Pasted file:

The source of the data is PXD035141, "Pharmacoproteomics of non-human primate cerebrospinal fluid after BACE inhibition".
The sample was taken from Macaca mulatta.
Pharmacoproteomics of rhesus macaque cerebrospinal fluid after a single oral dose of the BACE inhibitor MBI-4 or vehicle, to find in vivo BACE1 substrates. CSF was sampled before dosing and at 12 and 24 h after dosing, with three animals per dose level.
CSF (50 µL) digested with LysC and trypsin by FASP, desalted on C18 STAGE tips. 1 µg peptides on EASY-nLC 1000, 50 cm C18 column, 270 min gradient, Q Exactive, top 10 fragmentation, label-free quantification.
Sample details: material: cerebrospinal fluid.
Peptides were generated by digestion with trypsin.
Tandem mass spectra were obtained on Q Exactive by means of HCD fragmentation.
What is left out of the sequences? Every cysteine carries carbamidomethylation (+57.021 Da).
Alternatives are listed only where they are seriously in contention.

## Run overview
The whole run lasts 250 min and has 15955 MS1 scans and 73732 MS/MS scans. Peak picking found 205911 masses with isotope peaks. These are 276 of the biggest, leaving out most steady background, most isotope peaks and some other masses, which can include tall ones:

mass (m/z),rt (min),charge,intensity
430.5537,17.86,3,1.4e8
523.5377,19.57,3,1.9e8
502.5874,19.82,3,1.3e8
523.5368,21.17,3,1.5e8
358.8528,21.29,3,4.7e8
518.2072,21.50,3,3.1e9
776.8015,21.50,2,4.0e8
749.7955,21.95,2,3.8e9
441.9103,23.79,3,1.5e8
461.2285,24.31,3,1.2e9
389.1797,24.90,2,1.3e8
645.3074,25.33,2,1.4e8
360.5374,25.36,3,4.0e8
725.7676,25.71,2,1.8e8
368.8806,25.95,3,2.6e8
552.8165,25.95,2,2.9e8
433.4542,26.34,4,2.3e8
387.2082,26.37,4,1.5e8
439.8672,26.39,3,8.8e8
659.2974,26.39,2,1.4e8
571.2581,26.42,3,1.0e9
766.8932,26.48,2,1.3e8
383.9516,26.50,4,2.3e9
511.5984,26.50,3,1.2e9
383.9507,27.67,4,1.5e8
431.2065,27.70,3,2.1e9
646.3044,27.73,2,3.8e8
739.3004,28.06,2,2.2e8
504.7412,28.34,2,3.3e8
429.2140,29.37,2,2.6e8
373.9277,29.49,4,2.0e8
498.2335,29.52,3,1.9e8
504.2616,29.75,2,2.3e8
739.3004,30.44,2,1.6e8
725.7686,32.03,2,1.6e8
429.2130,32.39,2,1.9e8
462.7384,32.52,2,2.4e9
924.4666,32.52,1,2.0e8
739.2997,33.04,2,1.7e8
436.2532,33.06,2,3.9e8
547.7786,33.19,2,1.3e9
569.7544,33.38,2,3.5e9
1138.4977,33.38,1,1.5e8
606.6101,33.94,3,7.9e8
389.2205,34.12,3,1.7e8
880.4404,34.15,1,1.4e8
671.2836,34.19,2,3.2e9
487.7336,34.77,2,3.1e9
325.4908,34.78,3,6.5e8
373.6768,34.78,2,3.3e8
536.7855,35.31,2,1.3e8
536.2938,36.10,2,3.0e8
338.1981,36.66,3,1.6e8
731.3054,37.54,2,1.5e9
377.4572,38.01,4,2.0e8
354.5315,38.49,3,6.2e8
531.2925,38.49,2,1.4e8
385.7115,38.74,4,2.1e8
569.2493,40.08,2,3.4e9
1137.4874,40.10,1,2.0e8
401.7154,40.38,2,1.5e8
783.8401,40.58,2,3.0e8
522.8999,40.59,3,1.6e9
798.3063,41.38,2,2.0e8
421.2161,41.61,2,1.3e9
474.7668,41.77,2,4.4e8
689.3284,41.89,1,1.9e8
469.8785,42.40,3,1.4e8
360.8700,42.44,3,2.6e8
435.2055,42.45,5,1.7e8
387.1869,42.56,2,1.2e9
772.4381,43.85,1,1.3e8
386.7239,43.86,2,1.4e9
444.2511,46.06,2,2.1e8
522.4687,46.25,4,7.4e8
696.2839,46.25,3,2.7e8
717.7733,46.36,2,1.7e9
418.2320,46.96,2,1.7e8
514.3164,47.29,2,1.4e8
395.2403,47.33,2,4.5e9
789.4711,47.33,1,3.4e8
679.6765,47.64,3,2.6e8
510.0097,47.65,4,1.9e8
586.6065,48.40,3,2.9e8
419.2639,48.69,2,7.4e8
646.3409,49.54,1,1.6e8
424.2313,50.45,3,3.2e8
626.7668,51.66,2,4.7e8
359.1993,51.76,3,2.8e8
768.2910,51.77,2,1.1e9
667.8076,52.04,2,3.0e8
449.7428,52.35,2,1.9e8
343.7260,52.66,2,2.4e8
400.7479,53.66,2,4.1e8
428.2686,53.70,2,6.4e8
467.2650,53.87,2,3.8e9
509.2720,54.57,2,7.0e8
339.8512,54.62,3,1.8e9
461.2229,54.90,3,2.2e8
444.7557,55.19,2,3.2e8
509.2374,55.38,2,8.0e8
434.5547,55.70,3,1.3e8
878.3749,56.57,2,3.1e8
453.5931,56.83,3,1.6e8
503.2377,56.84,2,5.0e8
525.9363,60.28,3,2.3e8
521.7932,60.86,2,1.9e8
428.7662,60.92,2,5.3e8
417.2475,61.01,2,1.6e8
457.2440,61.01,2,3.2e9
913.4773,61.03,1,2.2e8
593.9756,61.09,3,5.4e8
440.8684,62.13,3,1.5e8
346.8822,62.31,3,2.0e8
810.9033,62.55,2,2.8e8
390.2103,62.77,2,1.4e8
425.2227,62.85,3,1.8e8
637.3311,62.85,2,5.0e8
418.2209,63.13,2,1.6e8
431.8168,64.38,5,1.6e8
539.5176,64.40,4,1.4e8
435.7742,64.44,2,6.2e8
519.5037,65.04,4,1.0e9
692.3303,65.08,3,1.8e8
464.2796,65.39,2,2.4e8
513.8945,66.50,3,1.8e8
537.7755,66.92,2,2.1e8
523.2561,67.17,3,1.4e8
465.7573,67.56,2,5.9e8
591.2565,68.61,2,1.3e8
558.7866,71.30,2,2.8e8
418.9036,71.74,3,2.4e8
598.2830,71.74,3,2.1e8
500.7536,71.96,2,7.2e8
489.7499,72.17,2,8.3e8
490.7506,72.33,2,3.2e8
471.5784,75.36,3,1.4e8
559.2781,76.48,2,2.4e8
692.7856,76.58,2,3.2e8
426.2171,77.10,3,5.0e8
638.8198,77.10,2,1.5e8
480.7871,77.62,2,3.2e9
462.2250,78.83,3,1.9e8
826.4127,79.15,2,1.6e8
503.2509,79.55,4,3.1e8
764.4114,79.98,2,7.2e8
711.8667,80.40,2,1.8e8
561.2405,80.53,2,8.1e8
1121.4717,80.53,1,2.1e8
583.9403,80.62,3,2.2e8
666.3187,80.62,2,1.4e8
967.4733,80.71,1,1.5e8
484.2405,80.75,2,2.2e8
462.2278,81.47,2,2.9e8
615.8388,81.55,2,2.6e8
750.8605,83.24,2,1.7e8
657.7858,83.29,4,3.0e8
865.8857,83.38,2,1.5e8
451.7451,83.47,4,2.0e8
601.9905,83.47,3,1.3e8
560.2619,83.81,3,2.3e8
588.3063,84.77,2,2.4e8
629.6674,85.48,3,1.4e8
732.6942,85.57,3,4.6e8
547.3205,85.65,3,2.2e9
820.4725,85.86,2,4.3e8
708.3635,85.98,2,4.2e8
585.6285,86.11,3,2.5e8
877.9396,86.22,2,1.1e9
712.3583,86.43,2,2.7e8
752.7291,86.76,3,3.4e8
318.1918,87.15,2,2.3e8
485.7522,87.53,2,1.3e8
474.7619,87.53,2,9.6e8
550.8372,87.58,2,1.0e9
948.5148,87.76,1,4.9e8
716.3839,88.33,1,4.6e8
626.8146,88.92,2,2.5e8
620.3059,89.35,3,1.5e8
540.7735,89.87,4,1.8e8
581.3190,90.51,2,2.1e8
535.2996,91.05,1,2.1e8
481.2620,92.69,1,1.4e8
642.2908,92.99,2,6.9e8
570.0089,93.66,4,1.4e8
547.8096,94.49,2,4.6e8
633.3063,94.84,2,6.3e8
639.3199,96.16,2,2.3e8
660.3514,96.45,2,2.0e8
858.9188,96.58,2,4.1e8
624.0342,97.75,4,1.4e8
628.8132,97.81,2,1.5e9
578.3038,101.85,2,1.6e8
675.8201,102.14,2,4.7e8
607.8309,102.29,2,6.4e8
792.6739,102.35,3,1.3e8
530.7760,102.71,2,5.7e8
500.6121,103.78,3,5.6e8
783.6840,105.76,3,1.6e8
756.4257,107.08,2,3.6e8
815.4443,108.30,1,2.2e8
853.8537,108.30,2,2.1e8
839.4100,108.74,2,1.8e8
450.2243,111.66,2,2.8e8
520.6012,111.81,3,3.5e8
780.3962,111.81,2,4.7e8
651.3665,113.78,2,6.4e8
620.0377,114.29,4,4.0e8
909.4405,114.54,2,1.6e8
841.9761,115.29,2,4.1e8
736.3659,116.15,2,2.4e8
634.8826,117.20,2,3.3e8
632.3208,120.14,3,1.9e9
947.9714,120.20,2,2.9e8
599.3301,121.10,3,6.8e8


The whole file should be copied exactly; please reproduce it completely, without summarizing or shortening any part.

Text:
The source of the data is PXD035141, "Pharmacoproteomics of non-human primate cerebrospinal fluid after BACE inhibition".
The sample was taken from Macaca mulatta.
Pharmacoproteomics of rhesus macaque cerebrospinal fluid after a single oral dose of the BACE inhibitor MBI-4 or vehicle, to find in vivo BACE1 substrates. CSF was sampled before dosing and at 12 and 24 h after dosing, with three animals per dose level.
CSF (50 µL) digested with LysC and trypsin by FASP, desalted on C18 STAGE tips. 1 µg peptides on EASY-nLC 1000, 50 cm C18 column, 270 min gradient, Q Exactive, top 10 fragmentation, label-free quantification.
Sample details: material: cerebrospinal fluid.
Peptides were generated by digestion with trypsin.
Tandem mass spectra were obtained on Q Exactive by means of HCD fragmentation.
What is left out of the sequences? Every cysteine carries carbamidomethylation (+57.021 Da).
Alternatives are listed only where they are seriously in contention.

## Run overview
The whole run lasts 250 min and has 15955 MS1 scans and 73732 MS/MS scans. Peak picking found 205911 masses with isotope peaks. These are 276 of the biggest, leaving out most steady background, most isotope peaks and some other masses, which can include tall ones:

mass (m/z),rt (min),charge,intensity
430.5537,17.86,3,1.4e8
523.5377,19.57,3,1.9e8
502.5874,19.82,3,1.3e8
523.5368,21.17,3,1.5e8
358.8528,21.29,3,4.7e8
518.2072,21.50,3,3.1e9
776.8015,21.50,2,4.0e8
749.7955,21.95,2,3.8e9
441.9103,23.79,3,1.5e8
461.2285,24.31,3,1.2e9
389.1797,24.90,2,1.3e8
645.3074,25.33,2,1.4e8
360.5374,25.36,3,4.0e8
725.7676,25.71,2,1.8e8
368.8806,25.95,3,2.6e8
552.8165,25.95,2,2.9e8
433.4542,26.34,4,2.3e8
387.2082,26.37,4,1.5e8
439.8672,26.39,3,8.8e8
659.2974,26.39,2,1.4e8
571.2581,26.42,3,1.0e9
766.8932,26.48,2,1.3e8
383.9516,26.50,4,2.3e9
511.5984,26.50,3,1.2e9
383.9507,27.67,4,1.5e8
431.2065,27.70,3,2.1e9
646.3044,27.73,2,3.8e8
739.3004,28.06,2,2.2e8
504.7412,28.34,2,3.3e8
429.2140,29.37,2,2.6e8
373.9277,29.49,4,2.0e8
498.2335,29.52,3,1.9e8
504.2616,29.75,2,2.3e8
739.3004,30.44,2,1.6e8
725.7686,32.03,2,1.6e8
429.2130,32.39,2,1.9e8
462.7384,32.52,2,2.4e9
924.4666,32.52,1,2.0e8
739.2997,33.04,2,1.7e8
436.2532,33.06,2,3.9e8
547.7786,33.19,2,1.3e9
569.7544,33.38,2,3.5e9
1138.4977,33.38,1,1.5e8
606.6101,33.94,3,7.9e8
389.2205,34.12,3,1.7e8
880.4404,34.15,1,1.4e8
671.2836,34.19,2,3.2e9
487.7336,34.77,2,3.1e9
325.4908,34.78,3,6.5e8
373.6768,34.78,2,3.3e8
536.7855,35.31,2,1.3e8
536.2938,36.10,2,3.0e8
338.1981,36.66,3,1.6e8
731.3054,37.54,2,1.5e9
377.4572,38.01,4,2.0e8
354.5315,38.49,3,6.2e8
531.2925,38.49,2,1.4e8
385.7115,38.74,4,2.1e8
569.2493,40.08,2,3.4e9
1137.4874,40.10,1,2.0e8
401.7154,40.38,2,1.5e8
783.8401,40.58,2,3.0e8
522.8999,40.59,3,1.6e9
798.3063,41.38,2,2.0e8
421.2161,41.61,2,1.3e9
474.7668,41.77,2,4.4e8
689.3284,41.89,1,1.9e8
469.8785,42.40,3,1.4e8
360.8700,42.44,3,2.6e8
435.2055,42.45,5,1.7e8
387.1869,42.56,2,1.2e9
772.4381,43.85,1,1.3e8
386.7239,43.86,2,1.4e9
444.2511,46.06,2,2.1e8
522.4687,46.25,4,7.4e8
696.2839,46.25,3,2.7e8
717.7733,46.36,2,1.7e9
418.2320,46.96,2,1.7e8
514.3164,47.29,2,1.4e8
395.2403,47.33,2,4.5e9
789.4711,47.33,1,3.4e8
679.6765,47.64,3,2.6e8
510.0097,47.65,4,1.9e8
586.6065,48.40,3,2.9e8
419.2639,48.69,2,7.4e8
646.3409,49.54,1,1.6e8
424.2313,50.45,3,3.2e8
626.7668,51.66,2,4.7e8
359.1993,51.76,3,2.8e8
768.2910,51.77,2,1.1e9
667.8076,52.04,2,3.0e8
449.7428,52.35,2,1.9e8
343.7260,52.66,2,2.4e8
400.7479,53.66,2,4.1e8
428.2686,53.70,2,6.4e8
467.2650,53.87,2,3.8e9
509.2720,54.57,2,7.0e8
339.8512,54.62,3,1.8e9
461.2229,54.90,3,2.2e8
444.7557,55.19,2,3.2e8
509.2374,55.38,2,8.0e8
434.5547,55.70,3,1.3e8
878.3749,56.57,2,3.1e8
453.5931,56.83,3,1.6e8
503.2377,56.84,2,5.0e8
525.9363,60.28,3,2.3e8
521.7932,60.86,2,1.9e8
428.7662,60.92,2,5.3e8
417.2475,61.01,2,1.6e8
457.2440,61.01,2,3.2e9
913.4773,61.03,1,2.2e8
593.9756,61.09,3,5.4e8
440.8684,62.13,3,1.5e8
346.8822,62.31,3,2.0e8
810.9033,62.55,2,2.8e8
390.2103,62.77,2,1.4e8
425.2227,62.85,3,1.8e8
637.3311,62.85,2,5.0e8
418.2209,63.13,2,1.6e8
431.8168,64.38,5,1.6e8
539.5176,64.40,4,1.4e8
435.7742,64.44,2,6.2e8
519.5037,65.04,4,1.0e9
692.3303,65.08,3,1.8e8
464.2796,65.39,2,2.4e8
513.8945,66.50,3,1.8e8
537.7755,66.92,2,2.1e8
523.2561,67.17,3,1.4e8
465.7573,67.56,2,5.9e8
591.2565,68.61,2,1.3e8
558.7866,71.30,2,2.8e8
418.9036,71.74,3,2.4e8
598.2830,71.74,3,2.1e8
500.7536,71.96,2,7.2e8
489.7499,72.17,2,8.3e8
490.7506,72.33,2,3.2e8
471.5784,75.36,3,1.4e8
559.2781,76.48,2,2.4e8
692.7856,76.58,2,3.2e8
426.2171,77.10,3,5.0e8
638.8198,77.10,2,1.5e8
480.7871,77.62,2,3.2e9
462.2250,78.83,3,1.9e8
826.4127,79.15,2,1.6e8
503.2509,79.55,4,3.1e8
764.4114,79.98,2,7.2e8
711.8667,80.40,2,1.8e8
561.2405,80.53,2,8.1e8
1121.4717,80.53,1,2.1e8
583.9403,80.62,3,2.2e8
666.3187,80.62,2,1.4e8
967.4733,80.71,1,1.5e8
484.2405,80.75,2,2.2e8
462.2278,81.47,2,2.9e8
615.8388,81.55,2,2.6e8
750.8605,83.24,2,1.7e8
657.7858,83.29,4,3.0e8
865.8857,83.38,2,1.5e8
451.7451,83.47,4,2.0e8
601.9905,83.47,3,1.3e8
560.2619,83.81,3,2.3e8
588.3063,84.77,2,2.4e8
629.6674,85.48,3,1.4e8
732.6942,85.57,3,4.6e8
547.3205,85.65,3,2.2e9
820.4725,85.86,2,4.3e8
708.3635,85.98,2,4.2e8
585.6285,86.11,3,2.5e8
877.9396,86.22,2,1.1e9
712.3583,86.43,2,2.7e8
752.7291,86.76,3,3.4e8
318.1918,87.15,2,2.3e8
485.7522,87.53,2,1.3e8
474.7619,87.53,2,9.6e8
550.8372,87.58,2,1.0e9
948.5148,87.76,1,4.9e8
716.3839,88.33,1,4.6e8
626.8146,88.92,2,2.5e8
620.3059,89.35,3,1.5e8
540.7735,89.87,4,1.8e8
581.3190,90.51,2,2.1e8
535.2996,91.05,1,2.1e8
481.2620,92.69,1,1.4e8
642.2908,92.99,2,6.9e8
570.0089,93.66,4,1.4e8
547.8096,94.49,2,4.6e8
633.3063,94.84,2,6.3e8
639.3199,96.16,2,2.3e8
660.3514,96.45,2,2.0e8
858.9188,96.58,2,4.1e8
624.0342,97.75,4,1.4e8
628.8132,97.81,2,1.5e9
578.3038,101.85,2,1.6e8
675.8201,102.14,2,4.7e8
607.8309,102.29,2,6.4e8
792.6739,102.35,3,1.3e8
530.7760,102.71,2,5.7e8
500.6121,103.78,3,5.6e8
783.6840,105.76,3,1.6e8
756.4257,107.08,2,3.6e8
815.4443,108.30,1,2.2e8
853.8537,108.30,2,2.1e8
839.4100,108.74,2,1.8e8
450.2243,111.66,2,2.8e8
520.6012,111.81,3,3.5e8
780.3962,111.81,2,4.7e8
651.3665,113.78,2,6.4e8
620.0377,114.29,4,4.0e8
909.4405,114.54,2,1.6e8
841.9761,115.29,2,4.1e8
736.3659,116.15,2,2.4e8
634.8826,117.20,2,3.3e8
632.3208,120.14,3,1.9e9
947.9714,120.20,2,2.9e8
599.3301,121.10,3,6.8e8